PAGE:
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Is There A Link Between Grain-Free Diet And Heart Health?

Grain-free diets for dogs is a hot topic and a controversial one. What are the benefits of going grain-free? Are there potential risks? Our vet Dr. Hannah Godfrey explains the pros and cons so you can make the best decision for your beloved pet's doggy diet.

Dr. Hannah Godfrey

Last Updated: March 25, 2022 | 5 min read

The dog is waiting for food at the bowl with owner holding kibble in hands in the shape of a heart

This article was written by a veterinarian, but it should not serve as a substitute for a visit with a local vet.

As pet parents, we’re always looking for the best dog food to keep our canine companions as healthy as possible. So, when a new type of diet comes along claiming to have health benefits for your dog, it’s natural to want to try it.

But what if, despite its benefits, your dog’s new diet has the potential to cause them other health problems in the future? That would be a real worry, right? Well, grain-free diets might be an example of this.

So, what is a grain-free diet? What are the potential benefits of feeding a grain-free diet to your dog? And is there a possible link between grain-free diets and canine heart health? Let’s find some answers.

What Does Grain-Free Mean?

Grain Free Dog Food
Grain-free might be helpful for sensitive stomachs but not necessary for most dogs.

Grain-free dog food doesn’t contain any cereals (and we do not mean the sugary kind!). This means it’s free from wheat, barley, rye, oats, maize, rice, and millet, as well as other less well-known cereals. However, because dogs need a balance of nutrients in their dog food, provided by more than just meat, cereals have to be replaced by another source of plant protein and carbohydrates. In many grain-free diets, cereals are replaced by vegetables. Commonly, leguminous vegetables like beans, peas, and lentils are used.

Many people wrongly assume that the terms grain-free and gluten-free mean the same thing, but some cereals are gluten-free in addition to grain-free. So, if you want to avoid giving your dog gluten, they don’t necessarily have to have a grain-free diet.

Are There Benefits To A Grain-Free Diet?

Dog with a person in front of pet food and cereals bowls
Grain-free does not mean gluten-free.

The main reason people choose to feed their dog a grain-free diet is to avoid symptoms from an allergy or intolerance to cereals. Like people, dogs can get food allergies, and the most common food allergies in dogs are beef, lamb, chicken, and dairy products. It’s also possible for dogs to be allergic to grains.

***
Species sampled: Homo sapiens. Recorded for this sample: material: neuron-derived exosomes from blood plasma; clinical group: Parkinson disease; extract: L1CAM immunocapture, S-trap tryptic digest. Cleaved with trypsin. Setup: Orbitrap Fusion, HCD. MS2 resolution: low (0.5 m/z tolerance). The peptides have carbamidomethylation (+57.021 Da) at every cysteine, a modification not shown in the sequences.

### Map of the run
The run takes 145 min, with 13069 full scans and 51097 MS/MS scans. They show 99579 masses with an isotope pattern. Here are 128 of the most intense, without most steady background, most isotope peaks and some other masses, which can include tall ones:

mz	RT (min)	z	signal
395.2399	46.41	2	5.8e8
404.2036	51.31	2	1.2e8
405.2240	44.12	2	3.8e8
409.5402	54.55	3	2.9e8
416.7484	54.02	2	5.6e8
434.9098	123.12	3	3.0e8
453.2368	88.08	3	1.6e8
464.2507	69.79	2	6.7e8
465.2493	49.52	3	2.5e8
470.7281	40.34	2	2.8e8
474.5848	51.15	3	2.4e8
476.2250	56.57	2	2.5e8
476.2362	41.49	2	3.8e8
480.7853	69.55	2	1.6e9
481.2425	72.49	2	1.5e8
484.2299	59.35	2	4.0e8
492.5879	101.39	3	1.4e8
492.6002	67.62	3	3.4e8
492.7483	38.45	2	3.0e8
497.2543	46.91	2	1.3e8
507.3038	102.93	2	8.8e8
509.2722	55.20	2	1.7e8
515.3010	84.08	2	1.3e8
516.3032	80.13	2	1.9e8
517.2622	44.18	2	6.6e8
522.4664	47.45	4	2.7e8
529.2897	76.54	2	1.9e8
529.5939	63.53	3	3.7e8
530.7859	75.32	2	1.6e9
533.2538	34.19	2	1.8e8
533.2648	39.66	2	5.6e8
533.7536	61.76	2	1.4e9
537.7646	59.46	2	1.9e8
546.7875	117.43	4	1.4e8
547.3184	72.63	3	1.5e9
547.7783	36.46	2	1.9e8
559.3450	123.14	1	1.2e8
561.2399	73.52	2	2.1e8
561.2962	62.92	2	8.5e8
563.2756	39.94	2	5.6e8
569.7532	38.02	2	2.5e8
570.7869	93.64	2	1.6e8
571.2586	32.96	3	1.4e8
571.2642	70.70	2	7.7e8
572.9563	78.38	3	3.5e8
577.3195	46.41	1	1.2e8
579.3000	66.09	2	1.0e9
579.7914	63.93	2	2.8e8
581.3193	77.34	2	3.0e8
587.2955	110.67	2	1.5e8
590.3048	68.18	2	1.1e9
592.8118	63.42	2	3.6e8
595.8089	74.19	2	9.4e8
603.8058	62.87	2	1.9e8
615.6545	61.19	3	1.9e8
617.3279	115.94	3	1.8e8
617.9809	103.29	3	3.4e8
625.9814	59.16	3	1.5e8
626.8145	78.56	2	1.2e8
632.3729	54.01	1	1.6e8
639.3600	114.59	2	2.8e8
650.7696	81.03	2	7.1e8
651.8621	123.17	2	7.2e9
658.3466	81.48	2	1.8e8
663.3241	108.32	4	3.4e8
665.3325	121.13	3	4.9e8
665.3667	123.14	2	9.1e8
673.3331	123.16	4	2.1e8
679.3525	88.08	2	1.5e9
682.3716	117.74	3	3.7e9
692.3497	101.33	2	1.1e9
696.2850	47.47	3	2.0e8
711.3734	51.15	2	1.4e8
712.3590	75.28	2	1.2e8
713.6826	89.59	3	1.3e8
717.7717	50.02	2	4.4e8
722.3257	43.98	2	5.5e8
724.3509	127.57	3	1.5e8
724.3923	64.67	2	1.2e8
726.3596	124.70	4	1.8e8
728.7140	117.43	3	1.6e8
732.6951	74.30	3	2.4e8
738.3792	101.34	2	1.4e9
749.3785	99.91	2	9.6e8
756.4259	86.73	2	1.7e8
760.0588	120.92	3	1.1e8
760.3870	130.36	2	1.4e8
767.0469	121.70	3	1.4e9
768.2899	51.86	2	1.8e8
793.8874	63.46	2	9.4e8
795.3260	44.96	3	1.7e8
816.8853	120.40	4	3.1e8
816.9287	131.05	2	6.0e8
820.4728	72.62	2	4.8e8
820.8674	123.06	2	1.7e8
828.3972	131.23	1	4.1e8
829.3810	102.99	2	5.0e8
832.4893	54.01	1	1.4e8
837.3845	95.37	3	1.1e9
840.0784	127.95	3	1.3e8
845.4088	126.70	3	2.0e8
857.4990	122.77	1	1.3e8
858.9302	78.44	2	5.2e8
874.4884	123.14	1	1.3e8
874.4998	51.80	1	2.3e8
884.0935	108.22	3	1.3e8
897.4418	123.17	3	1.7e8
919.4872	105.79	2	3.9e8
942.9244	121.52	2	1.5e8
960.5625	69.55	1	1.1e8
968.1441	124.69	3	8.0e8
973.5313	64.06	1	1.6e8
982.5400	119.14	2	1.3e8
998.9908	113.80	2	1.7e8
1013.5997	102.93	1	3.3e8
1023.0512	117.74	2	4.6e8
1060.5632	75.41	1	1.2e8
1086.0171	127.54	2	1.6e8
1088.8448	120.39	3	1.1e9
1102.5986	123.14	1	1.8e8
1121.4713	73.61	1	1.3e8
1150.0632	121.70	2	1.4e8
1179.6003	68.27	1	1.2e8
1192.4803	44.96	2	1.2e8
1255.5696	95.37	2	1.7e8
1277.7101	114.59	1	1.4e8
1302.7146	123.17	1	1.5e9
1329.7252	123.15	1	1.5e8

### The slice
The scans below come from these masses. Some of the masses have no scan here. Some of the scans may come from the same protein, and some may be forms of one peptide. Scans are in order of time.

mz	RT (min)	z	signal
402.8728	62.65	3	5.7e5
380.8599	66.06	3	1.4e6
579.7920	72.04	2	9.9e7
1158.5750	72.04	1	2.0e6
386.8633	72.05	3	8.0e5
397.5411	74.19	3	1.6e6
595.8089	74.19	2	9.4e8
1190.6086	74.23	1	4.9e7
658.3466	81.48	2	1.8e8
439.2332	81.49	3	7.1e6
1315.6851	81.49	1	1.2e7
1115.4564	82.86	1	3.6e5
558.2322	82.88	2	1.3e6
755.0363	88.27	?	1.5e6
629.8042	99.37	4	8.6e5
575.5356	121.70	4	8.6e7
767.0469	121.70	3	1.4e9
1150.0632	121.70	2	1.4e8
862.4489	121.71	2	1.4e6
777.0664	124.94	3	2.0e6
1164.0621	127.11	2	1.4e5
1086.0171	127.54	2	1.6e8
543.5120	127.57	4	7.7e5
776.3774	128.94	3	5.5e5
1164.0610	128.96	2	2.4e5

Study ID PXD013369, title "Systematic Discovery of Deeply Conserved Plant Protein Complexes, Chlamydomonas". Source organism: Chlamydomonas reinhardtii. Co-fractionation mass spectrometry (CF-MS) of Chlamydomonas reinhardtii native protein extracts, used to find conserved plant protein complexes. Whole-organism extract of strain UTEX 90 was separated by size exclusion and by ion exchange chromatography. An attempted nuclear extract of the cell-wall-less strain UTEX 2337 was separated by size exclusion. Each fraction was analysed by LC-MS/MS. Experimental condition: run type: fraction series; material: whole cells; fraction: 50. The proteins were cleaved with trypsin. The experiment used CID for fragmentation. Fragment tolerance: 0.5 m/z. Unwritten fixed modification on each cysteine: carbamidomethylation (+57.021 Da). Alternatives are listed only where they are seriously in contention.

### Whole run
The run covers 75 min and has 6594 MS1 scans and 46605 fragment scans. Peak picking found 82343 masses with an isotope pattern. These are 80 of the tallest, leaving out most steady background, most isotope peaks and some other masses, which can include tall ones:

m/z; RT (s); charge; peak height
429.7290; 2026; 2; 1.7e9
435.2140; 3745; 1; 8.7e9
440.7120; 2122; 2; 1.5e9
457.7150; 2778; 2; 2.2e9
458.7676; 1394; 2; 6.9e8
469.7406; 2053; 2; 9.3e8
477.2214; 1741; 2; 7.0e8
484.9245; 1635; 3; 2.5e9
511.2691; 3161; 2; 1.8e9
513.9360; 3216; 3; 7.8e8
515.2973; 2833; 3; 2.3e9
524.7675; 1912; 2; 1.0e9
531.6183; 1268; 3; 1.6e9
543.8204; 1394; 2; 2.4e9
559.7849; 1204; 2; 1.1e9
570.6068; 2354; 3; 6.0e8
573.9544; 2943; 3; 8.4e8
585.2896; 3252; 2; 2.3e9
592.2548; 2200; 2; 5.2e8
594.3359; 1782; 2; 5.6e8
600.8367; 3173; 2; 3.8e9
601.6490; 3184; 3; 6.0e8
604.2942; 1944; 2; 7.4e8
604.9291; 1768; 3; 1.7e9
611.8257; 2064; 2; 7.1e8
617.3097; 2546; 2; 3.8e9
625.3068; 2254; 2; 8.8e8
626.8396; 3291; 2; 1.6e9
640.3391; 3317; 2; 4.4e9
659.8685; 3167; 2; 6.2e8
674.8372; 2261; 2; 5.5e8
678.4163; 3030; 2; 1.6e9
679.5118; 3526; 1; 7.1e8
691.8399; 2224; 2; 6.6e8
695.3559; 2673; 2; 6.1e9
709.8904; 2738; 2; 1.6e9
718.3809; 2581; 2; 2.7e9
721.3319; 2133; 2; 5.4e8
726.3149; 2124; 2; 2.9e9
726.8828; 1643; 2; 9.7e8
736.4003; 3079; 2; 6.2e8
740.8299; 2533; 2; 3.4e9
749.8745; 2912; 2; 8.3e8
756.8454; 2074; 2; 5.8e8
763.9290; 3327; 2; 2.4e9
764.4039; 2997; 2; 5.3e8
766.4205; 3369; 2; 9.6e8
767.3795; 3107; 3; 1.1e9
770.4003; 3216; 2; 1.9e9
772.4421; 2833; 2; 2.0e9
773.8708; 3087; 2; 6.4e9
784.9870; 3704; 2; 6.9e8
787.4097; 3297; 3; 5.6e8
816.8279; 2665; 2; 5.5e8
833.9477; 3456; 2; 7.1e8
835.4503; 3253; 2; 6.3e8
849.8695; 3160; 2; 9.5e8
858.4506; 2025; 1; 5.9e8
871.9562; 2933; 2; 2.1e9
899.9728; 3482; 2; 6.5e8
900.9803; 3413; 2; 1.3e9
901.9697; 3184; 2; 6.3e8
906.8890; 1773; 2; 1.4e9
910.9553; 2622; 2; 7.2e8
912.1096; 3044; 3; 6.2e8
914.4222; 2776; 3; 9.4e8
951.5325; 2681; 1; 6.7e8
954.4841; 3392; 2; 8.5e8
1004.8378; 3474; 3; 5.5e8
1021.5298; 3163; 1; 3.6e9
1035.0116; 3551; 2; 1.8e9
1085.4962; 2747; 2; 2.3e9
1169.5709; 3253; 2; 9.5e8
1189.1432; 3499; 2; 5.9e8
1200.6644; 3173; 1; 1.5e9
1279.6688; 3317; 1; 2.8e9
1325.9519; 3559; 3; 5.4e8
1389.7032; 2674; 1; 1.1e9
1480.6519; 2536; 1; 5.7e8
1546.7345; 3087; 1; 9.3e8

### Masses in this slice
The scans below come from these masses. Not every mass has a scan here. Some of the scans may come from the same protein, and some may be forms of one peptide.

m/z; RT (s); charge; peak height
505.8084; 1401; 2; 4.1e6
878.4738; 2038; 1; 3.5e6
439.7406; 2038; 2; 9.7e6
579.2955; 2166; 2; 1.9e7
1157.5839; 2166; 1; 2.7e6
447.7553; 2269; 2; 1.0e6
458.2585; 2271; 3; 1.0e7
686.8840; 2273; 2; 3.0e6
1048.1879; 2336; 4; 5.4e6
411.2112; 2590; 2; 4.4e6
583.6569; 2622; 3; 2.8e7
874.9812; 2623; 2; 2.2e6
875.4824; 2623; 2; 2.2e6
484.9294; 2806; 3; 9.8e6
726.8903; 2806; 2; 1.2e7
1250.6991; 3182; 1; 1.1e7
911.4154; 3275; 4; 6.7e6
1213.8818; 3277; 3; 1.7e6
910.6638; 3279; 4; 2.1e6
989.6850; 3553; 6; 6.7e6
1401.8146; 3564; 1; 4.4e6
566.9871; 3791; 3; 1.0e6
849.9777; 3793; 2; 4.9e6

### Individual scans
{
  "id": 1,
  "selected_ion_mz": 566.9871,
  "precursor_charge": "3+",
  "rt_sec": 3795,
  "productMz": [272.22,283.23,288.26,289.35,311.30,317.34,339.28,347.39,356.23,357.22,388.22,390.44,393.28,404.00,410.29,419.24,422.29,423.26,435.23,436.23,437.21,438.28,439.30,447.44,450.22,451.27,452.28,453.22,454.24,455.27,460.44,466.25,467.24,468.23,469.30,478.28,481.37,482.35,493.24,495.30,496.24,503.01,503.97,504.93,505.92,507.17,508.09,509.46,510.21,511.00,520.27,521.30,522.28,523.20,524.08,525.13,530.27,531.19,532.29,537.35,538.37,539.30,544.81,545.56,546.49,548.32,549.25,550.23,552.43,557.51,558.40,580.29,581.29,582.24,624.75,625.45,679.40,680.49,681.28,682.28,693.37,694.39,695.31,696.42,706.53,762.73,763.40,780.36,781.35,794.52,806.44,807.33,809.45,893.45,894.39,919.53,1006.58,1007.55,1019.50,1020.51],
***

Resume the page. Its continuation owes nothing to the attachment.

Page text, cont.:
It’s important to remember that food allergies in dogs don’t seem to be as common as in humans, and grain allergies account for a tiny proportion of dog food allergies. So, grain allergies in dogs are very rare. If your furry friend has an allergy, you might notice symptoms like diarrhea, gas, bloating, vomiting, skin rashes, and itching. A grain-free diet helps relieve these symptoms, but only if the allergy is to cereal.

If you want to learn about your dog’s possible allergies, you can do an at-home allergy test from EasyDNA. But be sure to check in with your vet before making any big changes based on the results.

Why Should You Choose A Nutritionally Balanced And Complete Diet For Your Dog?

A nutritionally complete and balanced diet is vital for your dog to ensure they stay healthy. A diet deficient in a particular vitamins, minerals, or another nutrients can have serious consequences. So, this is why homemade or boutique diets carry some risks to your pet. Still, commercial dog foods that are nutritionally complete shouldn’t be a problem, should they?

Well, sometimes, even if a nutrient is present in the right amount in a food, it is not bioavailable. This means that your dog cannot absorb or process it and can be just as damaging to your dog’s health as if the nutrient weren’t in the dog food at all.

Is A Grain-Free Diet Bad For Your Dog’s Health?

Vet examines a small Jack Russell Terrier's haert
Is a grain-free diet linked to heart issues in dogs?

Many grain-free diets contain a large proportion of leguminous vegetables, like beans, peas, and lentils. These are a replacement for the cereals, so the diet still contains plant proteins and carbohydrates, but from a different source. Research has shown a possible link between grain-free diets and heart disease, specifically Dilated Cardiomyopathy (DCM). The type of DCM that has arisen in dogs fed a grain-free diet is related to a deficiency in the amino acid taurine.